Tirthika, aka: Tīrthika; 3 Definition(s)
Tirthika means something in Buddhism, Pali, Hinduism, Sanskrit. If you want to know the exact meaning, history, etymology or English translation of this term then check out the descriptions on this page. Add your comment or reference to a book if you want to contribute to this summary article.
Shaivism (Shaiva philosophy)
Tīrthika (तीर्थिक).—Another group of Siddhas that existed during the 10th and 11th centuries was known as Tīrthika Siddhas. They became celebrated for their extraordinary knowledge; fond of debates and display of their knowledge among the public or in the royal courts.
The tīrthikas were distinguished by certain symbols like umbrellas. It is said that once a tīrthika-paṇḍita from the South India was honoured with five umbrellas for challenging Dipaṅkara (C.E. 982-1054), who was celebrated for his scholarship not only among the contemporary Buddhists and others.(Source): DSpace at Pondicherry: Siddha Cult in Tamilnadu (shaivism)
Shaiva (शैव, śaiva) or Shaivism (śaivism) represents a tradition of Hinduism worshiping Shiva as the supreme being. Closely related to Shaktism, Shaiva literature includes a range of scriptures, including Tantras, while the root of this tradition may be traced back to the ancient Vedas.
Mahayana (major branch of Buddhism)
Tīrthika (तीर्थिक).—The Sanskrit word tīrthika is often translated as ‘heretic’, but tīrthika in fact refers to someone who is on a path other than the Buddhist one.
According to Khenpo Chöga’s Oral Explanations on text section 163: “The Buddha has surpassed all the paths of the tīrthikas. Even when the tīrthikas reach the peak of worldly existence, they can never go beyond the confines of worldly existence [srid pa]. The great masters of the tīrthika systems can reach saṃsāra’s peak but never go beyond that point because they have not realized the wisdom of egolessness. Tīrthika masters can temporarily overcome gross afflictions, but they never attain the wisdom of egolessness. Tīrthika meditation masters at best take rebrith in the subtle spheres of the realms of formlessness [gzugs med khams].”(Source): Kunpal: Shantideva's Bodhisattva-charyavatara
Mahayana (महायान, mahāyāna) is a major branch of Buddhism focusing on the path of a Bodhisattva (spiritual aspirants/ enlightened beings). Extant literature is vast and primarely composed in the Sanskrit language. There are many sūtras of which some of the earliest are the various Prajñāpāramitā sūtras.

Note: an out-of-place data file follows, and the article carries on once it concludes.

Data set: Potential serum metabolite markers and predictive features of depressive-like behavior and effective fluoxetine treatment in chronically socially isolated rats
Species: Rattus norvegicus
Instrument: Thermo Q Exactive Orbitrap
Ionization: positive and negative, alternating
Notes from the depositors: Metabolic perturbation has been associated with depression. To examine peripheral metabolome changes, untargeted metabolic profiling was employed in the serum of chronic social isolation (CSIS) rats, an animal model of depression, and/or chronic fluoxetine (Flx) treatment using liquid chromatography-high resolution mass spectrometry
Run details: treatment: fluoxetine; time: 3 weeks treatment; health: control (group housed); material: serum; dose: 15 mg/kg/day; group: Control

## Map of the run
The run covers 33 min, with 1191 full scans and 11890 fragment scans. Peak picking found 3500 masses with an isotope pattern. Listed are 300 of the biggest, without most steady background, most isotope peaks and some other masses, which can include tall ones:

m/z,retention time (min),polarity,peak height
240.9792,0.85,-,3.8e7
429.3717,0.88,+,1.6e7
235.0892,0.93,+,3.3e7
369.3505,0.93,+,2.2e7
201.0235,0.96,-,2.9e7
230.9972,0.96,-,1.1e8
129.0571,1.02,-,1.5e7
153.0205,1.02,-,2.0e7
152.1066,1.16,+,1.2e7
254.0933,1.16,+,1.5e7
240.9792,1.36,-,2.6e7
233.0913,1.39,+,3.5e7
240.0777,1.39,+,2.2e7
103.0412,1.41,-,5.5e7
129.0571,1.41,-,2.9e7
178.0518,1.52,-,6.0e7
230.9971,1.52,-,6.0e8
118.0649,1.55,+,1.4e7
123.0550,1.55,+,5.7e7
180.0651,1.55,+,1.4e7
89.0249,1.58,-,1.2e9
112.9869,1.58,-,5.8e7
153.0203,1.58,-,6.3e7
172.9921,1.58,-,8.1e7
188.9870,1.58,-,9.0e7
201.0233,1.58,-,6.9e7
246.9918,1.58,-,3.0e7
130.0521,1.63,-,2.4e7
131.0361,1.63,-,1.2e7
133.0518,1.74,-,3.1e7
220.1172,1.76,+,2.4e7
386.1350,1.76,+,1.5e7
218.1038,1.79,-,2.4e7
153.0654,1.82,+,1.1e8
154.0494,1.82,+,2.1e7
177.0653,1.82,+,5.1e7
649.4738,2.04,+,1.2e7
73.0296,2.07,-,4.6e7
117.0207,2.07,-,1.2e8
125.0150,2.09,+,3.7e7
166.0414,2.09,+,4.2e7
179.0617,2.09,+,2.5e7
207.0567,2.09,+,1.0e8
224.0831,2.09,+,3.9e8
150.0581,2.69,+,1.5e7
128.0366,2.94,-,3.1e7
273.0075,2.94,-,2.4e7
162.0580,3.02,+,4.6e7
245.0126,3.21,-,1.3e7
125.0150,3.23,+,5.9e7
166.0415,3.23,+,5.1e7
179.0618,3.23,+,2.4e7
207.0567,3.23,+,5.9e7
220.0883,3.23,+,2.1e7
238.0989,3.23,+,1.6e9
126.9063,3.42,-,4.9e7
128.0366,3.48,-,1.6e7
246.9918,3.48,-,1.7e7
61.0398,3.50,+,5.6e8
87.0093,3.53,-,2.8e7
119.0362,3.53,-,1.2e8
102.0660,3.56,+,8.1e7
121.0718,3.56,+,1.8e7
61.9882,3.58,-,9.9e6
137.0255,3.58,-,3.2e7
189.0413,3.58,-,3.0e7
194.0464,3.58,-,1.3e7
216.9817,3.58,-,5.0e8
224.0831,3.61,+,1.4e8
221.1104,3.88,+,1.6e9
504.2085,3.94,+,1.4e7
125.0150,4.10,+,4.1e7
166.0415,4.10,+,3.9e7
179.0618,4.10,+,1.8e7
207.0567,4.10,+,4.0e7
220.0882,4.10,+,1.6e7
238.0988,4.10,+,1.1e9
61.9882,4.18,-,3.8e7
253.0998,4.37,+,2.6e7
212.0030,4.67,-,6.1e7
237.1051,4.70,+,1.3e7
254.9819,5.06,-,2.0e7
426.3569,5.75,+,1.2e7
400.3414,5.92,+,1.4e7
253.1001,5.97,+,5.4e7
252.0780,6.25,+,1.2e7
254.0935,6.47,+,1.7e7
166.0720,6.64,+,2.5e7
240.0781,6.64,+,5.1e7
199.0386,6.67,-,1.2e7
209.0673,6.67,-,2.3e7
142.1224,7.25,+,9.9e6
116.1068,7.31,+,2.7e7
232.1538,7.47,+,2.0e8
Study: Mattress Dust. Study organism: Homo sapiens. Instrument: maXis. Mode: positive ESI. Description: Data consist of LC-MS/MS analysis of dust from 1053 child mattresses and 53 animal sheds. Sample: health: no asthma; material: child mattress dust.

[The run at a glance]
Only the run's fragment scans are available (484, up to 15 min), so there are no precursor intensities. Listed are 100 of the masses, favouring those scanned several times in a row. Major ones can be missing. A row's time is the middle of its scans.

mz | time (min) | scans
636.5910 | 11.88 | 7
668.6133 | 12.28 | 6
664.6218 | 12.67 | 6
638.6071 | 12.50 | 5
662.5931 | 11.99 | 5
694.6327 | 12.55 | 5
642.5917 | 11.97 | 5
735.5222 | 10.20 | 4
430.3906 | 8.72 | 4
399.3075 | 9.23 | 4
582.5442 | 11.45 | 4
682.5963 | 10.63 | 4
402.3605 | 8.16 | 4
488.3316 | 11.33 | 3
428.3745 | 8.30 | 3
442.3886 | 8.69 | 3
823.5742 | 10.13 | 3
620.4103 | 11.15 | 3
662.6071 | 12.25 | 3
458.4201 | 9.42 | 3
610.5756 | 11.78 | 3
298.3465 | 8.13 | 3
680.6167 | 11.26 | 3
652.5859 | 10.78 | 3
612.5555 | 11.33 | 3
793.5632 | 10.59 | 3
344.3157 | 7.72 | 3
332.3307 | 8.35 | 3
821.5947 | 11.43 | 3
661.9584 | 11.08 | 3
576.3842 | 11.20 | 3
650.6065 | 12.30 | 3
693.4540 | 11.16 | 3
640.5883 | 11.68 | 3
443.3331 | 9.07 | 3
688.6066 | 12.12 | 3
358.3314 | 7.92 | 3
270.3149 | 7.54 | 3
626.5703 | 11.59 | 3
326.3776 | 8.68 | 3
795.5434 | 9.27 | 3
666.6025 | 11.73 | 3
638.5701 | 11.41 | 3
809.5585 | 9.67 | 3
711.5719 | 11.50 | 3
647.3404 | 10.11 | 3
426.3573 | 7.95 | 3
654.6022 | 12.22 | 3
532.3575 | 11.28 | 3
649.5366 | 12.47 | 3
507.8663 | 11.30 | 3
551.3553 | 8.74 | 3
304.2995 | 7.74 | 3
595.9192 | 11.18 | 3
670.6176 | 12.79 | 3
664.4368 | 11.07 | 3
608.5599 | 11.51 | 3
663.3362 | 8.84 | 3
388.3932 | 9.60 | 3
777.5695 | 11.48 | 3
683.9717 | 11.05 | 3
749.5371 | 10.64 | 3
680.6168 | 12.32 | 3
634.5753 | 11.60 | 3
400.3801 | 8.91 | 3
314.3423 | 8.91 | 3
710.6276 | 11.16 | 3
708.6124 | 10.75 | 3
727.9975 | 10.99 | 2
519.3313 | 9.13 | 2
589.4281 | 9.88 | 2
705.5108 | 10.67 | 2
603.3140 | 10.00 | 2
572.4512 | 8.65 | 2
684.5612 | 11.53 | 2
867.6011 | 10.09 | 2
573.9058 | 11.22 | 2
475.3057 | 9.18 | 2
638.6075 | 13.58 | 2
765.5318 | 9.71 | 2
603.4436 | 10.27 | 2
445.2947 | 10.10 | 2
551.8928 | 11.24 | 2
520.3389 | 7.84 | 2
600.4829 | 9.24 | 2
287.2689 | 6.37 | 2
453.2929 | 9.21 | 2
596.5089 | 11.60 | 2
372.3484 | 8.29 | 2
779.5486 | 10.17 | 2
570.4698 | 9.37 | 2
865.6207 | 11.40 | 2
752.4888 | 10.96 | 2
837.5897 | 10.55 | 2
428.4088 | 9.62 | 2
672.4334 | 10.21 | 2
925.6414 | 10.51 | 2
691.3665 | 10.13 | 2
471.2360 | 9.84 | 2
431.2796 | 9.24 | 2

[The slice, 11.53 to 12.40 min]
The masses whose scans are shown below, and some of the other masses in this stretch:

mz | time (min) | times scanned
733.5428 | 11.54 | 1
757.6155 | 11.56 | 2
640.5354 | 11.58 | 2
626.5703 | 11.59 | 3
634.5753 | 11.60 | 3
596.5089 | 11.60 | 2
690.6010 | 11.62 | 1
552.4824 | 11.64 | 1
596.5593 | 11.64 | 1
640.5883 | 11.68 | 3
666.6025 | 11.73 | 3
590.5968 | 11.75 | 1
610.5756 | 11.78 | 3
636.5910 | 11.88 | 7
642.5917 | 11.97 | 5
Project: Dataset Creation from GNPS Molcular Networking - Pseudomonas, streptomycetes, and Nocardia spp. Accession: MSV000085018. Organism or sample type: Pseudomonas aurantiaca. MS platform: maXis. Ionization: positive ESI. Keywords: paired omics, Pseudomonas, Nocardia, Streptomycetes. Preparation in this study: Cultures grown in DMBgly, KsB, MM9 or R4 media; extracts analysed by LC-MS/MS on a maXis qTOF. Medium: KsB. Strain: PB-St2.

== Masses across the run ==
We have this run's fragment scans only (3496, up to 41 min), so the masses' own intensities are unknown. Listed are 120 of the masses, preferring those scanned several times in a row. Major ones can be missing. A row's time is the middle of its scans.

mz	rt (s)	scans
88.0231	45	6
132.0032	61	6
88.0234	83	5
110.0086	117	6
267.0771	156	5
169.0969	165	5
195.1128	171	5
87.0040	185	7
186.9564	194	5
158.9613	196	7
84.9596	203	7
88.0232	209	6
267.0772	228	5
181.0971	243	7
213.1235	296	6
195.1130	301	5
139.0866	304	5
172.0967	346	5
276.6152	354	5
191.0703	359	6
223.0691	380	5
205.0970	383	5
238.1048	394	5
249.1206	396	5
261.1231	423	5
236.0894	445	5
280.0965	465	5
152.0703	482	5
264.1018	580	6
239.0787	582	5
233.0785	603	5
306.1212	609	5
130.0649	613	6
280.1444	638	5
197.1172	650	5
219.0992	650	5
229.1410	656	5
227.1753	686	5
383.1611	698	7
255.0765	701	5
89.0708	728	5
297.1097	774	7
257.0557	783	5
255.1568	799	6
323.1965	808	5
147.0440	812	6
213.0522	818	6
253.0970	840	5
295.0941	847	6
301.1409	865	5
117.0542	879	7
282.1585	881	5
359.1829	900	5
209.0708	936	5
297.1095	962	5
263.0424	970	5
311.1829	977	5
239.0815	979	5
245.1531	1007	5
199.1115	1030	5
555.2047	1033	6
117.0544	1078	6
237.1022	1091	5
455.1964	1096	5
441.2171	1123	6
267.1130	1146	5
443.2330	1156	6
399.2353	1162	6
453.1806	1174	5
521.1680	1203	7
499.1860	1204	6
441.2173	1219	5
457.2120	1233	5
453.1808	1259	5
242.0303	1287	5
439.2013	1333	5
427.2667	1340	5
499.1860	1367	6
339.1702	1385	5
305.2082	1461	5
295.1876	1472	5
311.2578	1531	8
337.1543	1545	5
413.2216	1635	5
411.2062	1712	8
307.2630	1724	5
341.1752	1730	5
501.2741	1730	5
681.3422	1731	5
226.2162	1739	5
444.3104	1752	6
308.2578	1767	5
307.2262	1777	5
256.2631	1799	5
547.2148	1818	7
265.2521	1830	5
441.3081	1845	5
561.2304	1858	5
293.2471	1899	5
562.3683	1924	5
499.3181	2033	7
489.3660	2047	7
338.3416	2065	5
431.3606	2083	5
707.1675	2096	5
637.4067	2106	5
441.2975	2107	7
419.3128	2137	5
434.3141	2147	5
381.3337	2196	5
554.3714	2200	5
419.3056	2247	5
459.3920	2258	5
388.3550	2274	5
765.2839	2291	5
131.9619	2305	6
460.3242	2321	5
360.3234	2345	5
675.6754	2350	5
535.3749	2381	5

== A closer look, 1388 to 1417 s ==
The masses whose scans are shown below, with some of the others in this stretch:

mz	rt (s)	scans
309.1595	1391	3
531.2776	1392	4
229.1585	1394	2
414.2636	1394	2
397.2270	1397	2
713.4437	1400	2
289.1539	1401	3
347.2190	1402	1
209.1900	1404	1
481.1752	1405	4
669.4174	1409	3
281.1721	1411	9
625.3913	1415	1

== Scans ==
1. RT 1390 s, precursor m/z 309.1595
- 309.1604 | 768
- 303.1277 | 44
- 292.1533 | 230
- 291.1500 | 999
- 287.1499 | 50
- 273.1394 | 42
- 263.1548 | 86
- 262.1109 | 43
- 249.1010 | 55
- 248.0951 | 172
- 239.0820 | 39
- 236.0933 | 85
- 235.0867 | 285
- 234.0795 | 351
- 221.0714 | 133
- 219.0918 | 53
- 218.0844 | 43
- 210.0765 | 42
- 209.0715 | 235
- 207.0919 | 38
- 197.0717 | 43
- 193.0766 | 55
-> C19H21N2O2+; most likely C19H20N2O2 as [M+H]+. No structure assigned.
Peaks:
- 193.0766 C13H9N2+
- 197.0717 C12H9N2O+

Languages of India and abroad
1) A pilgrim, an ascetic Brāhmaṇa (visiting holy places).
2) An adherent or head of any other than one's own creed; Buddha, Jaina.
Derivable forms: tīrthikaḥ (तीर्थिकः).(Source): DDSA: The practical Sanskrit-English dictionary
Sanskrit, also spelled संस्कृतम् (saṃskṛtam), is an ancient language of India commonly seen as the grandmother of the Indo-European language family. Closely allied with Prakrit and Pali, Sanskrit is more exhaustive in both grammar and terms and has the most extensive collection of literature in the world, greatly surpassing its sister-languages Greek and Latin.
Search found 8 related definition(s) that might help you understand this better. Below you will find the 15 most relevant articles:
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Tīrthikarṣi (तीर्थिकर्षि) refers to an “heretical sage”.—According to Avadānaśataka, no. 97, II...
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Search found 7 books and stories containing Tirthika or Tīrthika. You can also click to the full overview containing English textual excerpts. Below are direct links for the most relevant articles:
Bodhisattvacharyavatara (by Andreas Kretschmar)
Text Section 163 < [Khenpo Chöga’s Oral Explanations]
Maha Prajnaparamita Sastra (by Gelongma Karma Migme Chödrön)
Mahāyāna auxiliaries (E): The five powers < [Part 3 - The auxiliaries according to the Mahāyāna]
Part 8 - Why is the Buddha called Anuttara < [Chapter IV - Explanation of the Word Bhagavat]
II. Why the buddha thinks highly of his ten powers < [Part 3 - Appendices to the ten powers]
The Great Chariot (by Longchenpa)
The gods of northern Buddhism (by Alice Getty)
Chapter XIII - On Letters < [Section Two]
Chapter XIV - On the Parable of the Birds < [Section Two]
Chapter XXXVI - On Bodhisattva Lion's Roar (d) < [Section Seven]
The Mahavastu (great story) (by J. J. Jones)